The American Institute of CPAs has urged the Internal Revenue Service to withdraw regulations the IRS and Treasury Department proposed in April for changing the open account debt rules between S corporations and shareholders.
The proposals would narrow the definition of open account debt and change how basic adjustments are made. The proposed regulations mandate that small business owners maintain a running balance of open account debt transactions and treat them as formal, written debt whenever the balance goes over $10,000 at the close of any day within the S corporation's tax year.
The AICPA criticized the proposed regulations as onerous. "We believe that because of the extremely heavy burden these regulations will place on small business owners, they should be withdrawn and the IRS should use other means, such as substance over form or business purpose analyses, to stop abuses," wrote Jeffrey Hoops, chair of the AICPA's Tax Executive Committee, in a letter to the IRS's acting commissioner.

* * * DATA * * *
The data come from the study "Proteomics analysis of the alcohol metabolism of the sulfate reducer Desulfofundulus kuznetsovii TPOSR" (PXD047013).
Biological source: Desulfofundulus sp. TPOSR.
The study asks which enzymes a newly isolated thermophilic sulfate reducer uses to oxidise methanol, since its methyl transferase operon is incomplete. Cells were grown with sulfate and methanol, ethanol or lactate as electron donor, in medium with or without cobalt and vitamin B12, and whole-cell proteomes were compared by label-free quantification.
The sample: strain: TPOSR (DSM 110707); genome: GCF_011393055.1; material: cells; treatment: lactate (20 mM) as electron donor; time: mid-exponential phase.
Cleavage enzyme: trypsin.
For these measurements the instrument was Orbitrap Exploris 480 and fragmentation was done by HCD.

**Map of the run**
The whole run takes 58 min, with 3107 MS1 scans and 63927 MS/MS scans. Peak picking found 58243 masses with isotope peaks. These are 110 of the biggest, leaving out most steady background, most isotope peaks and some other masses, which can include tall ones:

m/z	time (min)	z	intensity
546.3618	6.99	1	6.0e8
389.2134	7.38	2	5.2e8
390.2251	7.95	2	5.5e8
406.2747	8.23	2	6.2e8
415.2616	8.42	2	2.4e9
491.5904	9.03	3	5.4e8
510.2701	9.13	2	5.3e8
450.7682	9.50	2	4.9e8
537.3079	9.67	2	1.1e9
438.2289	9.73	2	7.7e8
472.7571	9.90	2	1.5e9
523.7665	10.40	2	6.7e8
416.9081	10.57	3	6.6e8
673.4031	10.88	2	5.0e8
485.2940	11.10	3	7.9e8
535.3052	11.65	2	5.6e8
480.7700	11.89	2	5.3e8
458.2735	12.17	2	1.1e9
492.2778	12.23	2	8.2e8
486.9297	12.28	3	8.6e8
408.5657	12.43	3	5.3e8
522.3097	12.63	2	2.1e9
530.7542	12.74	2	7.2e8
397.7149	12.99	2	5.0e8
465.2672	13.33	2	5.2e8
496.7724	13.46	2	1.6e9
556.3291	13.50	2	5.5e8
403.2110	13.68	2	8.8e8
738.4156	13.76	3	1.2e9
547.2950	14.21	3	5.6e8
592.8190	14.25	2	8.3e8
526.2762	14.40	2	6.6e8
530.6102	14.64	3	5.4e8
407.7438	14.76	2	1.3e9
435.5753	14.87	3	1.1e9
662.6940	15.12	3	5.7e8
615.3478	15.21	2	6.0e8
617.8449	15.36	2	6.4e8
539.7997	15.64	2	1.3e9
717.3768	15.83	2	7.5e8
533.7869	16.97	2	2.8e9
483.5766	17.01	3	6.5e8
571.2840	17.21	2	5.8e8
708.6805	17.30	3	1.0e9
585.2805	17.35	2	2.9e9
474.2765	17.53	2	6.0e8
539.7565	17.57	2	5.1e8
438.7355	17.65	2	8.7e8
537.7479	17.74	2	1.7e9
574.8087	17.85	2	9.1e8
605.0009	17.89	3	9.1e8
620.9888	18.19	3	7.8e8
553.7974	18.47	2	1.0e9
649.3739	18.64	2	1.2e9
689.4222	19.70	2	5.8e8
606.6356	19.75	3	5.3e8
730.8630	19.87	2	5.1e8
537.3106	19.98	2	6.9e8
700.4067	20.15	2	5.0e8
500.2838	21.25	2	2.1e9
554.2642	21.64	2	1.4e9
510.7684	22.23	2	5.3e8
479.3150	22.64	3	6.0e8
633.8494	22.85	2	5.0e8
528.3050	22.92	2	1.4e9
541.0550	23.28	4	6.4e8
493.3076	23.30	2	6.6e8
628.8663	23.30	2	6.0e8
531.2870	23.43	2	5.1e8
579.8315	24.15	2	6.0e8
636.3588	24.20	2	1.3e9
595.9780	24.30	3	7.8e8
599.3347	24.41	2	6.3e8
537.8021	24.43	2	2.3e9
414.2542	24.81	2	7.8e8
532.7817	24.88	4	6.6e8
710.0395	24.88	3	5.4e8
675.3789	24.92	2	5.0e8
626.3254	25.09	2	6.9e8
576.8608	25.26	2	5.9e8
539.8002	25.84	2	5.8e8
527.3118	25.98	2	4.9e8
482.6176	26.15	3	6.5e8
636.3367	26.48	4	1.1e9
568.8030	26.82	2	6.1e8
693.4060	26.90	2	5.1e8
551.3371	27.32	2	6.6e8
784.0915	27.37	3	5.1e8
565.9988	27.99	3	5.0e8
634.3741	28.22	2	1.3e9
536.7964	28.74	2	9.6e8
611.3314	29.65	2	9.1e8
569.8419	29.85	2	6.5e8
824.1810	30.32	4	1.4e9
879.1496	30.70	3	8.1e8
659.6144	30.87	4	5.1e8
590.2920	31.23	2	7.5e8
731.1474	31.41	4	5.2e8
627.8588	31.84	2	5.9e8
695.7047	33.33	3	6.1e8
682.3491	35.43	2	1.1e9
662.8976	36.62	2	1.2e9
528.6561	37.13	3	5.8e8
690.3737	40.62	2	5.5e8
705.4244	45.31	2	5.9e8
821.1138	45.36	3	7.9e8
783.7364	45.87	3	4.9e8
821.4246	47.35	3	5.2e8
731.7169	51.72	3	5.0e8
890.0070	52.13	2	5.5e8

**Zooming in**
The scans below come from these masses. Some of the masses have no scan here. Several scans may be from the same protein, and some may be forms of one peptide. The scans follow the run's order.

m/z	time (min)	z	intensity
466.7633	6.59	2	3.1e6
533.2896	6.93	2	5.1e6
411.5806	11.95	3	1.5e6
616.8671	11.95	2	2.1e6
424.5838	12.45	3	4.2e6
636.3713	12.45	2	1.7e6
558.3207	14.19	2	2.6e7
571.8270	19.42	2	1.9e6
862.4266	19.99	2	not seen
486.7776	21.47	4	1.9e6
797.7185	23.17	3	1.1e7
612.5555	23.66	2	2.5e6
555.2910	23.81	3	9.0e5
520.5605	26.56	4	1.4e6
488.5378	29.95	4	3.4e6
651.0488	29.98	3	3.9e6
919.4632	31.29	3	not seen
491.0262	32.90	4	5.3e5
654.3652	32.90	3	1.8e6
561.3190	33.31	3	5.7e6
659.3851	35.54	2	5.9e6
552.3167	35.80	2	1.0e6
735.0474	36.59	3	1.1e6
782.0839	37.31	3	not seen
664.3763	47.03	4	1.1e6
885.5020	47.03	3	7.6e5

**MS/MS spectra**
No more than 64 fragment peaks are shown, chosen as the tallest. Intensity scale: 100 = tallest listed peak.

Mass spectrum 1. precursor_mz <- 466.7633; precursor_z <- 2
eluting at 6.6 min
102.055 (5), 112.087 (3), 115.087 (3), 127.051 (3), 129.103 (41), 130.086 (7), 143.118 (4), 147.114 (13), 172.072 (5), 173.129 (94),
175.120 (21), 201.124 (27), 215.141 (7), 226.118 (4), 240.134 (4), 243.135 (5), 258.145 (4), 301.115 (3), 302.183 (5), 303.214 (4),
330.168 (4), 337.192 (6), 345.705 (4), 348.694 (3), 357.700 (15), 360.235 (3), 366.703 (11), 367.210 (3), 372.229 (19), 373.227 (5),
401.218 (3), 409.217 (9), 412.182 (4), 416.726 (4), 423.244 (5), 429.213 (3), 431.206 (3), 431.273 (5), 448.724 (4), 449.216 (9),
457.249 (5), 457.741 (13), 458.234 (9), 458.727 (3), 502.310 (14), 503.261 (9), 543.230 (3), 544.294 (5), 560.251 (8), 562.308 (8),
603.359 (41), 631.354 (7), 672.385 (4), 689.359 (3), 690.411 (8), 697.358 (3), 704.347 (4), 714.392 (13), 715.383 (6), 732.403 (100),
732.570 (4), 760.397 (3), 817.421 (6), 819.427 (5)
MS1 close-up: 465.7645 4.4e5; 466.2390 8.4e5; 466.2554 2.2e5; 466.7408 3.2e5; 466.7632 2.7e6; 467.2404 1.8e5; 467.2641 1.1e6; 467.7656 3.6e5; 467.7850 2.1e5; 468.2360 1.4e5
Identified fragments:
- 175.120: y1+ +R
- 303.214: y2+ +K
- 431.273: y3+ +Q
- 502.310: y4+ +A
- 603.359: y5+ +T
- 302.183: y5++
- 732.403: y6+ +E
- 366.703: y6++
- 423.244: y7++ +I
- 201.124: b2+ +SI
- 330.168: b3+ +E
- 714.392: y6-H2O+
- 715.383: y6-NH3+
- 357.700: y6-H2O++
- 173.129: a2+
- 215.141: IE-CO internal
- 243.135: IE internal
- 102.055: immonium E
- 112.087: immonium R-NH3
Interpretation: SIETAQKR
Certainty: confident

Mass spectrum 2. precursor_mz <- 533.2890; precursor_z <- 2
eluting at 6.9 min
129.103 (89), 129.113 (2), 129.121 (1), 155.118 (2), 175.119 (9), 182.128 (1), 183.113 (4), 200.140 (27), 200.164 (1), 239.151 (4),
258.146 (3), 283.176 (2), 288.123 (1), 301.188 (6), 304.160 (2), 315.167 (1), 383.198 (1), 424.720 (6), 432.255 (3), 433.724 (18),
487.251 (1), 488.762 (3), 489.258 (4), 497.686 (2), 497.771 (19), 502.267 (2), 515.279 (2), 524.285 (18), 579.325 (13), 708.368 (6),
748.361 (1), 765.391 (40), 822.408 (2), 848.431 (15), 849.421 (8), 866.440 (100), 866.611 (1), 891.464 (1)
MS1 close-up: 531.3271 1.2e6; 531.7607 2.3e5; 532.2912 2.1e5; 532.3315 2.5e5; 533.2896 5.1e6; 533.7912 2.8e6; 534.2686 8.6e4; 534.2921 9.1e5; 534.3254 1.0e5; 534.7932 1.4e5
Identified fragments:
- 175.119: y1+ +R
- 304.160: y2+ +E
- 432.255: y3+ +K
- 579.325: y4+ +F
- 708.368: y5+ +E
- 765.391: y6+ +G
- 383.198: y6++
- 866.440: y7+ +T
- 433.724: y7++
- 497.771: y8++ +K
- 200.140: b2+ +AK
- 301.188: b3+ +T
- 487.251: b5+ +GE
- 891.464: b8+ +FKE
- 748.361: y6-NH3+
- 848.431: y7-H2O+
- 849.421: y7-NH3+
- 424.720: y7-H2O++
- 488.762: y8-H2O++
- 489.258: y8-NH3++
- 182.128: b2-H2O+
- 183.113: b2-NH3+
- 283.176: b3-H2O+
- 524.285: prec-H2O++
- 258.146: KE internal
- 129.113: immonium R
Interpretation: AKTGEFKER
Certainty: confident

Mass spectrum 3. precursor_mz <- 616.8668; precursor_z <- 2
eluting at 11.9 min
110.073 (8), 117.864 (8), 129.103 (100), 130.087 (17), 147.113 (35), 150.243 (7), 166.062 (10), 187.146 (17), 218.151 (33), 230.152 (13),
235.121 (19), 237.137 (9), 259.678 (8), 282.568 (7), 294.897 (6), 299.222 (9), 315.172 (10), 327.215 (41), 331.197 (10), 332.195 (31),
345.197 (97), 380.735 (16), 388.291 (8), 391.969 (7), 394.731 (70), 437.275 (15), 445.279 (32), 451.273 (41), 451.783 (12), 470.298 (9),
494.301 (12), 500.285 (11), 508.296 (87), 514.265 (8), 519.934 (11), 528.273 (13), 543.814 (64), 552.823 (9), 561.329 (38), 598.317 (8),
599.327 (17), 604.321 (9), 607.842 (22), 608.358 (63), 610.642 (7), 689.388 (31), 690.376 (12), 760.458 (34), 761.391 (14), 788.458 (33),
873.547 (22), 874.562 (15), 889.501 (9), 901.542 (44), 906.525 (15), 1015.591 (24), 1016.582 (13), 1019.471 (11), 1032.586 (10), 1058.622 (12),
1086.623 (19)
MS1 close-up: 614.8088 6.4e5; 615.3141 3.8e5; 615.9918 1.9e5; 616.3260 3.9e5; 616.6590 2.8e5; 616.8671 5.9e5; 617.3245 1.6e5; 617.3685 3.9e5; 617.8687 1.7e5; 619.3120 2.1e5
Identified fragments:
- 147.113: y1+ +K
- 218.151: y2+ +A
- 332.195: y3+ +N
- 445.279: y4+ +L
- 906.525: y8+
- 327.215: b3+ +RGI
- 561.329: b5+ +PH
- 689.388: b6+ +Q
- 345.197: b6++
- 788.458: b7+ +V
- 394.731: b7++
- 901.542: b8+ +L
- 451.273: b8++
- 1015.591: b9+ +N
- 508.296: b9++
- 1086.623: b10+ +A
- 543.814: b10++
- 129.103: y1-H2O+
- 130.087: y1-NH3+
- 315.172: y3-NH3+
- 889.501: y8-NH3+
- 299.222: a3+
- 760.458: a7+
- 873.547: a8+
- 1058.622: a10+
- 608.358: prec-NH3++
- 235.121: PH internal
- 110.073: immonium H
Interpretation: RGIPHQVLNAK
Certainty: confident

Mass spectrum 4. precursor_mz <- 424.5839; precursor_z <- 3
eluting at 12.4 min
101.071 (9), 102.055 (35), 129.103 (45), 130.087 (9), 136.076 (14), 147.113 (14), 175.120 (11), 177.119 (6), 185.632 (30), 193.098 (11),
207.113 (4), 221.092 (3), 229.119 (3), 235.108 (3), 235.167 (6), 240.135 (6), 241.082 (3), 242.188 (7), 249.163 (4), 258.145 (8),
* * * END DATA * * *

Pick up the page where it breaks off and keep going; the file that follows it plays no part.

The AICPA suggested that if the proposed regulations are not withdrawn, the IRS should make changes instead, such as raising the threshold from $10,000 to at least $250,000, or preferably $1 million. Another change would minimize the daily monitoring frequency to a quarterly or annual requirement.
The AICPA would also like the IRS to clarify whether or not converted debt is a written instrument for the purposes of receiving sale or exchange treatment under Section 1271, thereby qualifying for capital gains rates. Another suggested change would either clarify or provide transition rules for the effective date. The AICPA also wants the IRS to discuss the recognition and character issues related to repayment in greater detail.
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